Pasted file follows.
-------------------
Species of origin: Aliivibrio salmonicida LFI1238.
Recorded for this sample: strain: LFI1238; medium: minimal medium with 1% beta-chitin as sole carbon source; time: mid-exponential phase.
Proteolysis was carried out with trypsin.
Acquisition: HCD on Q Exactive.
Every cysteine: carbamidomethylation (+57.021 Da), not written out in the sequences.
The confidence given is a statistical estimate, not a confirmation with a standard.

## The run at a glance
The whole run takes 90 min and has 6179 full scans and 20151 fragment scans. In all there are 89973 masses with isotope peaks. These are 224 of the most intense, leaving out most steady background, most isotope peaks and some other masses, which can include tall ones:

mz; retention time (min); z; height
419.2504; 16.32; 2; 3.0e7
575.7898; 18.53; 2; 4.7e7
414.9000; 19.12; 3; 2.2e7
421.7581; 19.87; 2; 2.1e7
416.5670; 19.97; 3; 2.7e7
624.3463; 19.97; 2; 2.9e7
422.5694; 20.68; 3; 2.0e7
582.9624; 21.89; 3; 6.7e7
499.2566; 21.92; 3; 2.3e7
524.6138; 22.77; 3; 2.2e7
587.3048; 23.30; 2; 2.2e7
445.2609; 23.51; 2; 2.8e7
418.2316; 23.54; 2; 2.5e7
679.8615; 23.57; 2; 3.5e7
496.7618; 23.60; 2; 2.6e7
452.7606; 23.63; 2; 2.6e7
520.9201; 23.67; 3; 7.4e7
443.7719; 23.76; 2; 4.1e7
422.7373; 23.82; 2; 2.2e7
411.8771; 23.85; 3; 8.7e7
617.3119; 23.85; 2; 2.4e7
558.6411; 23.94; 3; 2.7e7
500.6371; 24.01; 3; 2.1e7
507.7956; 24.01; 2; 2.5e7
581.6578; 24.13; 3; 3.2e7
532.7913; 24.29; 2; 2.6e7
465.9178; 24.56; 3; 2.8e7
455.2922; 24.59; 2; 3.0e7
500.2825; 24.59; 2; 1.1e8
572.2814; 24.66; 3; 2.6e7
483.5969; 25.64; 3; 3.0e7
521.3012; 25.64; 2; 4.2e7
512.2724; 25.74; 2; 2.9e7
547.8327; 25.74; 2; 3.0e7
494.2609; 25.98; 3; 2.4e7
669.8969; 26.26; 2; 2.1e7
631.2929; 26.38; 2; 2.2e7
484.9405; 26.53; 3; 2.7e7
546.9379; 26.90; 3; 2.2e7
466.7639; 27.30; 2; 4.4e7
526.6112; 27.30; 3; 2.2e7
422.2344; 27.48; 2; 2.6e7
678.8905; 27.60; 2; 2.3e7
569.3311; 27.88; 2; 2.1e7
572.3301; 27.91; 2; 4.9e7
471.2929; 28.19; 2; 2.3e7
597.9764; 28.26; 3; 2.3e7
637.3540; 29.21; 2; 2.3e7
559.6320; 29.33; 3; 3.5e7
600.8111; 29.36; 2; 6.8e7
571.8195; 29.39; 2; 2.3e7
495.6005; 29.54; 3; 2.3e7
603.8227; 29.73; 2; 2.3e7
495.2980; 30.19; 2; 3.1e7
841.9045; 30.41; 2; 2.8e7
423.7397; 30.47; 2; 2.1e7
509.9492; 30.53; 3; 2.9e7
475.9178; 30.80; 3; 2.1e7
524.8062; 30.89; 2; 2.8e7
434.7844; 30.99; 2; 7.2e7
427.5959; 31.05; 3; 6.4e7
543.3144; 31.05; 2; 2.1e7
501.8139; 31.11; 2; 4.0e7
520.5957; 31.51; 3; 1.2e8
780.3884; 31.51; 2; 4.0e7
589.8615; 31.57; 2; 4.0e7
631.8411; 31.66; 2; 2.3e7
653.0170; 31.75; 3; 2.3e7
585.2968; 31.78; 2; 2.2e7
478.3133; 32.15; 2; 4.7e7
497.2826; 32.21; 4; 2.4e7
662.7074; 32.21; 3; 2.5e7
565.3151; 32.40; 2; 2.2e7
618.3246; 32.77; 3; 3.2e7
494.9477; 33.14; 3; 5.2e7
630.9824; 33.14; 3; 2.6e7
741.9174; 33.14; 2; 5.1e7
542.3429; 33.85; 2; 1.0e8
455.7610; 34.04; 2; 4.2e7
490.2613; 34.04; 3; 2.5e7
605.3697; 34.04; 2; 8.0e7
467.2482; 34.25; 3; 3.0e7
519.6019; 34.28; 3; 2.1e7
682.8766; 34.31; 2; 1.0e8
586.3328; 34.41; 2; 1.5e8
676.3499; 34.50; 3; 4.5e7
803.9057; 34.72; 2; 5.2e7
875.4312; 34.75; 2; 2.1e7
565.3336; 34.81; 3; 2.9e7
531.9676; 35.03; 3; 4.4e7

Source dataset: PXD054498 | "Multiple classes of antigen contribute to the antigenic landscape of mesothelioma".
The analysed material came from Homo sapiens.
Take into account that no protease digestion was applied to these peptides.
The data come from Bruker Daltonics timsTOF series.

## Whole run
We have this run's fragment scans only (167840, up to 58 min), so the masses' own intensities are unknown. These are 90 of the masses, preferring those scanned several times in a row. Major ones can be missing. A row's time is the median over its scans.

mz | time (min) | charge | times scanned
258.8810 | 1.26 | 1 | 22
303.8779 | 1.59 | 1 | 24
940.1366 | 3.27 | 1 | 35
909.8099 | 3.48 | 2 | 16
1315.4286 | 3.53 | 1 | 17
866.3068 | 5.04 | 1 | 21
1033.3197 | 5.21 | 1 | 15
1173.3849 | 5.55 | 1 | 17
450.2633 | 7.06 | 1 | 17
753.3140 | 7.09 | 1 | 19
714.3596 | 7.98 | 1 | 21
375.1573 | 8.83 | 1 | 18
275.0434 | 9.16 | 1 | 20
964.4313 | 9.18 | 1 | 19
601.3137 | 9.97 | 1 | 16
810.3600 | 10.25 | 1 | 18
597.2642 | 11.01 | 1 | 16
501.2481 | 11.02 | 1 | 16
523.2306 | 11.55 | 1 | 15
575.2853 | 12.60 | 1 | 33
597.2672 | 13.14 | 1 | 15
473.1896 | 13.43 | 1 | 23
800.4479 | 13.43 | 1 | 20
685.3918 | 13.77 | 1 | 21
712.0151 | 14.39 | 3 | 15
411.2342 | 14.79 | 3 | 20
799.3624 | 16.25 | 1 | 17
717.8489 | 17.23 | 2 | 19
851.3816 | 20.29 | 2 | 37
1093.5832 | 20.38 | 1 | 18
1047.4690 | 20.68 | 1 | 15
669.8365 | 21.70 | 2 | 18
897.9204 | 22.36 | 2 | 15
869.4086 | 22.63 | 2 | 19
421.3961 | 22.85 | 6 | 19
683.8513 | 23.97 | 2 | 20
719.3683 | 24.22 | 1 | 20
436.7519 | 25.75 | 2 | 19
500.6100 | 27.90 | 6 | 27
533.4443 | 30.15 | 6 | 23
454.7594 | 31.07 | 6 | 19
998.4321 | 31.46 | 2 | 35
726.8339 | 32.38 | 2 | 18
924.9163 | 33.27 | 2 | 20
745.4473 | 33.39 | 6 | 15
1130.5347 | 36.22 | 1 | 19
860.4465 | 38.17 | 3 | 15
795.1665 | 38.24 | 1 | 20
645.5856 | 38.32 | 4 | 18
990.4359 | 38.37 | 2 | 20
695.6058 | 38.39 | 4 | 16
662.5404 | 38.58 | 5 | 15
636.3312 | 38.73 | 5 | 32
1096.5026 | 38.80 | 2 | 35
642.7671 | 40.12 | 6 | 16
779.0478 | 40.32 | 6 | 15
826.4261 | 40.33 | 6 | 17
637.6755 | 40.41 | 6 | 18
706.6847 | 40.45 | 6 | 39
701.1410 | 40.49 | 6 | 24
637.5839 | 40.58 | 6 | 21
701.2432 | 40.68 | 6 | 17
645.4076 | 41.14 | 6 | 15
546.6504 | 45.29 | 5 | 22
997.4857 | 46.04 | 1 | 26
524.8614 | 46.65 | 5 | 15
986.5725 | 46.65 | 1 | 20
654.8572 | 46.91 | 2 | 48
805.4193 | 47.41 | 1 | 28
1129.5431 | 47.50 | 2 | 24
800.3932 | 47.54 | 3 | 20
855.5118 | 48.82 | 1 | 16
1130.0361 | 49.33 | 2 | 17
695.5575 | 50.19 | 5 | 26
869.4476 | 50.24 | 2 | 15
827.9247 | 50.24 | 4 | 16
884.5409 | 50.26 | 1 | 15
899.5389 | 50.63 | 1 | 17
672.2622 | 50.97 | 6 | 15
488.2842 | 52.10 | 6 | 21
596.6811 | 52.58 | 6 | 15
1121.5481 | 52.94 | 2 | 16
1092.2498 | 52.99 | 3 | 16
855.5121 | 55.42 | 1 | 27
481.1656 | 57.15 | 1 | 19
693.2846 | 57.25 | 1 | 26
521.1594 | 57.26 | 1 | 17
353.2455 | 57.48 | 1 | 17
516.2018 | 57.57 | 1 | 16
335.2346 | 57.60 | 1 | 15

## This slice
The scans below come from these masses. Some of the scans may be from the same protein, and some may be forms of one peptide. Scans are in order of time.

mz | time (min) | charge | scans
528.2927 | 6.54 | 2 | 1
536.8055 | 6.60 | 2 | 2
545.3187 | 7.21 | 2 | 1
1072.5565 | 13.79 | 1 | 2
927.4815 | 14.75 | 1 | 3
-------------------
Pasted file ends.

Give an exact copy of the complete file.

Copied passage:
Species of origin: Aliivibrio salmonicida LFI1238.
Recorded for this sample: strain: LFI1238; medium: minimal medium with 1% beta-chitin as sole carbon source; time: mid-exponential phase.
Proteolysis was carried out with trypsin.
Acquisition: HCD on Q Exactive.
Every cysteine: carbamidomethylation (+57.021 Da), not written out in the sequences.
The confidence given is a statistical estimate, not a confirmation with a standard.

## The run at a glance
The whole run takes 90 min and has 6179 full scans and 20151 fragment scans. In all there are 89973 masses with isotope peaks. These are 224 of the most intense, leaving out most steady background, most isotope peaks and some other masses, which can include tall ones:

mz; retention time (min); z; height
419.2504; 16.32; 2; 3.0e7
575.7898; 18.53; 2; 4.7e7
414.9000; 19.12; 3; 2.2e7
421.7581; 19.87; 2; 2.1e7
416.5670; 19.97; 3; 2.7e7
624.3463; 19.97; 2; 2.9e7
422.5694; 20.68; 3; 2.0e7
582.9624; 21.89; 3; 6.7e7
499.2566; 21.92; 3; 2.3e7
524.6138; 22.77; 3; 2.2e7
587.3048; 23.30; 2; 2.2e7
445.2609; 23.51; 2; 2.8e7
418.2316; 23.54; 2; 2.5e7
679.8615; 23.57; 2; 3.5e7
496.7618; 23.60; 2; 2.6e7
452.7606; 23.63; 2; 2.6e7
520.9201; 23.67; 3; 7.4e7
443.7719; 23.76; 2; 4.1e7
422.7373; 23.82; 2; 2.2e7
411.8771; 23.85; 3; 8.7e7
617.3119; 23.85; 2; 2.4e7
558.6411; 23.94; 3; 2.7e7
500.6371; 24.01; 3; 2.1e7
507.7956; 24.01; 2; 2.5e7
581.6578; 24.13; 3; 3.2e7
532.7913; 24.29; 2; 2.6e7
465.9178; 24.56; 3; 2.8e7
455.2922; 24.59; 2; 3.0e7
500.2825; 24.59; 2; 1.1e8
572.2814; 24.66; 3; 2.6e7
483.5969; 25.64; 3; 3.0e7
521.3012; 25.64; 2; 4.2e7
512.2724; 25.74; 2; 2.9e7
547.8327; 25.74; 2; 3.0e7
494.2609; 25.98; 3; 2.4e7
669.8969; 26.26; 2; 2.1e7
631.2929; 26.38; 2; 2.2e7
484.9405; 26.53; 3; 2.7e7
546.9379; 26.90; 3; 2.2e7
466.7639; 27.30; 2; 4.4e7
526.6112; 27.30; 3; 2.2e7
422.2344; 27.48; 2; 2.6e7
678.8905; 27.60; 2; 2.3e7
569.3311; 27.88; 2; 2.1e7
572.3301; 27.91; 2; 4.9e7
471.2929; 28.19; 2; 2.3e7
597.9764; 28.26; 3; 2.3e7
637.3540; 29.21; 2; 2.3e7
559.6320; 29.33; 3; 3.5e7
600.8111; 29.36; 2; 6.8e7
571.8195; 29.39; 2; 2.3e7
495.6005; 29.54; 3; 2.3e7
603.8227; 29.73; 2; 2.3e7
495.2980; 30.19; 2; 3.1e7
841.9045; 30.41; 2; 2.8e7
423.7397; 30.47; 2; 2.1e7
509.9492; 30.53; 3; 2.9e7
475.9178; 30.80; 3; 2.1e7
524.8062; 30.89; 2; 2.8e7
434.7844; 30.99; 2; 7.2e7
427.5959; 31.05; 3; 6.4e7
543.3144; 31.05; 2; 2.1e7
501.8139; 31.11; 2; 4.0e7
520.5957; 31.51; 3; 1.2e8
780.3884; 31.51; 2; 4.0e7
589.8615; 31.57; 2; 4.0e7
631.8411; 31.66; 2; 2.3e7
653.0170; 31.75; 3; 2.3e7
585.2968; 31.78; 2; 2.2e7
478.3133; 32.15; 2; 4.7e7
497.2826; 32.21; 4; 2.4e7
662.7074; 32.21; 3; 2.5e7
565.3151; 32.40; 2; 2.2e7
618.3246; 32.77; 3; 3.2e7
494.9477; 33.14; 3; 5.2e7
630.9824; 33.14; 3; 2.6e7
741.9174; 33.14; 2; 5.1e7
542.3429; 33.85; 2; 1.0e8
455.7610; 34.04; 2; 4.2e7
490.2613; 34.04; 3; 2.5e7
605.3697; 34.04; 2; 8.0e7
467.2482; 34.25; 3; 3.0e7
519.6019; 34.28; 3; 2.1e7
682.8766; 34.31; 2; 1.0e8
586.3328; 34.41; 2; 1.5e8
676.3499; 34.50; 3; 4.5e7
803.9057; 34.72; 2; 5.2e7
875.4312; 34.75; 2; 2.1e7
565.3336; 34.81; 3; 2.9e7
531.9676; 35.03; 3; 4.4e7

Source dataset: PXD054498 | "Multiple classes of antigen contribute to the antigenic landscape of mesothelioma".
The analysed material came from Homo sapiens.
Take into account that no protease digestion was applied to these peptides.
The data come from Bruker Daltonics timsTOF series.

## Whole run
We have this run's fragment scans only (167840, up to 58 min), so the masses' own intensities are unknown. These are 90 of the masses, preferring those scanned several times in a row. Major ones can be missing. A row's time is the median over its scans.

mz | time (min) | charge | times scanned
258.8810 | 1.26 | 1 | 22
303.8779 | 1.59 | 1 | 24
940.1366 | 3.27 | 1 | 35
909.8099 | 3.48 | 2 | 16
1315.4286 | 3.53 | 1 | 17
866.3068 | 5.04 | 1 | 21
1033.3197 | 5.21 | 1 | 15
1173.3849 | 5.55 | 1 | 17
450.2633 | 7.06 | 1 | 17
753.3140 | 7.09 | 1 | 19
714.3596 | 7.98 | 1 | 21
375.1573 | 8.83 | 1 | 18
275.0434 | 9.16 | 1 | 20
964.4313 | 9.18 | 1 | 19
601.3137 | 9.97 | 1 | 16
810.3600 | 10.25 | 1 | 18
597.2642 | 11.01 | 1 | 16
501.2481 | 11.02 | 1 | 16
523.2306 | 11.55 | 1 | 15
575.2853 | 12.60 | 1 | 33
597.2672 | 13.14 | 1 | 15
473.1896 | 13.43 | 1 | 23
800.4479 | 13.43 | 1 | 20
685.3918 | 13.77 | 1 | 21
712.0151 | 14.39 | 3 | 15
411.2342 | 14.79 | 3 | 20
799.3624 | 16.25 | 1 | 17
717.8489 | 17.23 | 2 | 19
851.3816 | 20.29 | 2 | 37
1093.5832 | 20.38 | 1 | 18
1047.4690 | 20.68 | 1 | 15
669.8365 | 21.70 | 2 | 18
897.9204 | 22.36 | 2 | 15
869.4086 | 22.63 | 2 | 19
421.3961 | 22.85 | 6 | 19
683.8513 | 23.97 | 2 | 20
719.3683 | 24.22 | 1 | 20
436.7519 | 25.75 | 2 | 19
500.6100 | 27.90 | 6 | 27
533.4443 | 30.15 | 6 | 23
454.7594 | 31.07 | 6 | 19
998.4321 | 31.46 | 2 | 35
726.8339 | 32.38 | 2 | 18
924.9163 | 33.27 | 2 | 20
745.4473 | 33.39 | 6 | 15
1130.5347 | 36.22 | 1 | 19
860.4465 | 38.17 | 3 | 15
795.1665 | 38.24 | 1 | 20
645.5856 | 38.32 | 4 | 18
990.4359 | 38.37 | 2 | 20
695.6058 | 38.39 | 4 | 16
662.5404 | 38.58 | 5 | 15
636.3312 | 38.73 | 5 | 32
1096.5026 | 38.80 | 2 | 35
642.7671 | 40.12 | 6 | 16
779.0478 | 40.32 | 6 | 15
826.4261 | 40.33 | 6 | 17
637.6755 | 40.41 | 6 | 18
706.6847 | 40.45 | 6 | 39
701.1410 | 40.49 | 6 | 24
637.5839 | 40.58 | 6 | 21
701.2432 | 40.68 | 6 | 17
645.4076 | 41.14 | 6 | 15
546.6504 | 45.29 | 5 | 22
997.4857 | 46.04 | 1 | 26
524.8614 | 46.65 | 5 | 15
986.5725 | 46.65 | 1 | 20
654.8572 | 46.91 | 2 | 48
805.4193 | 47.41 | 1 | 28
1129.5431 | 47.50 | 2 | 24
800.3932 | 47.54 | 3 | 20
855.5118 | 48.82 | 1 | 16
1130.0361 | 49.33 | 2 | 17
695.5575 | 50.19 | 5 | 26
869.4476 | 50.24 | 2 | 15
827.9247 | 50.24 | 4 | 16
884.5409 | 50.26 | 1 | 15
899.5389 | 50.63 | 1 | 17
672.2622 | 50.97 | 6 | 15
488.2842 | 52.10 | 6 | 21
596.6811 | 52.58 | 6 | 15
1121.5481 | 52.94 | 2 | 16
1092.2498 | 52.99 | 3 | 16
855.5121 | 55.42 | 1 | 27
481.1656 | 57.15 | 1 | 19
693.2846 | 57.25 | 1 | 26
521.1594 | 57.26 | 1 | 17
353.2455 | 57.48 | 1 | 17
516.2018 | 57.57 | 1 | 16
335.2346 | 57.60 | 1 | 15

## This slice
The scans below come from these masses. Some of the scans may be from the same protein, and some may be forms of one peptide. Scans are in order of time.

mz | time (min) | charge | scans
528.2927 | 6.54 | 2 | 1
536.8055 | 6.60 | 2 | 2
545.3187 | 7.21 | 2 | 1
1072.5565 | 13.79 | 1 | 2
927.4815 | 14.75 | 1 | 3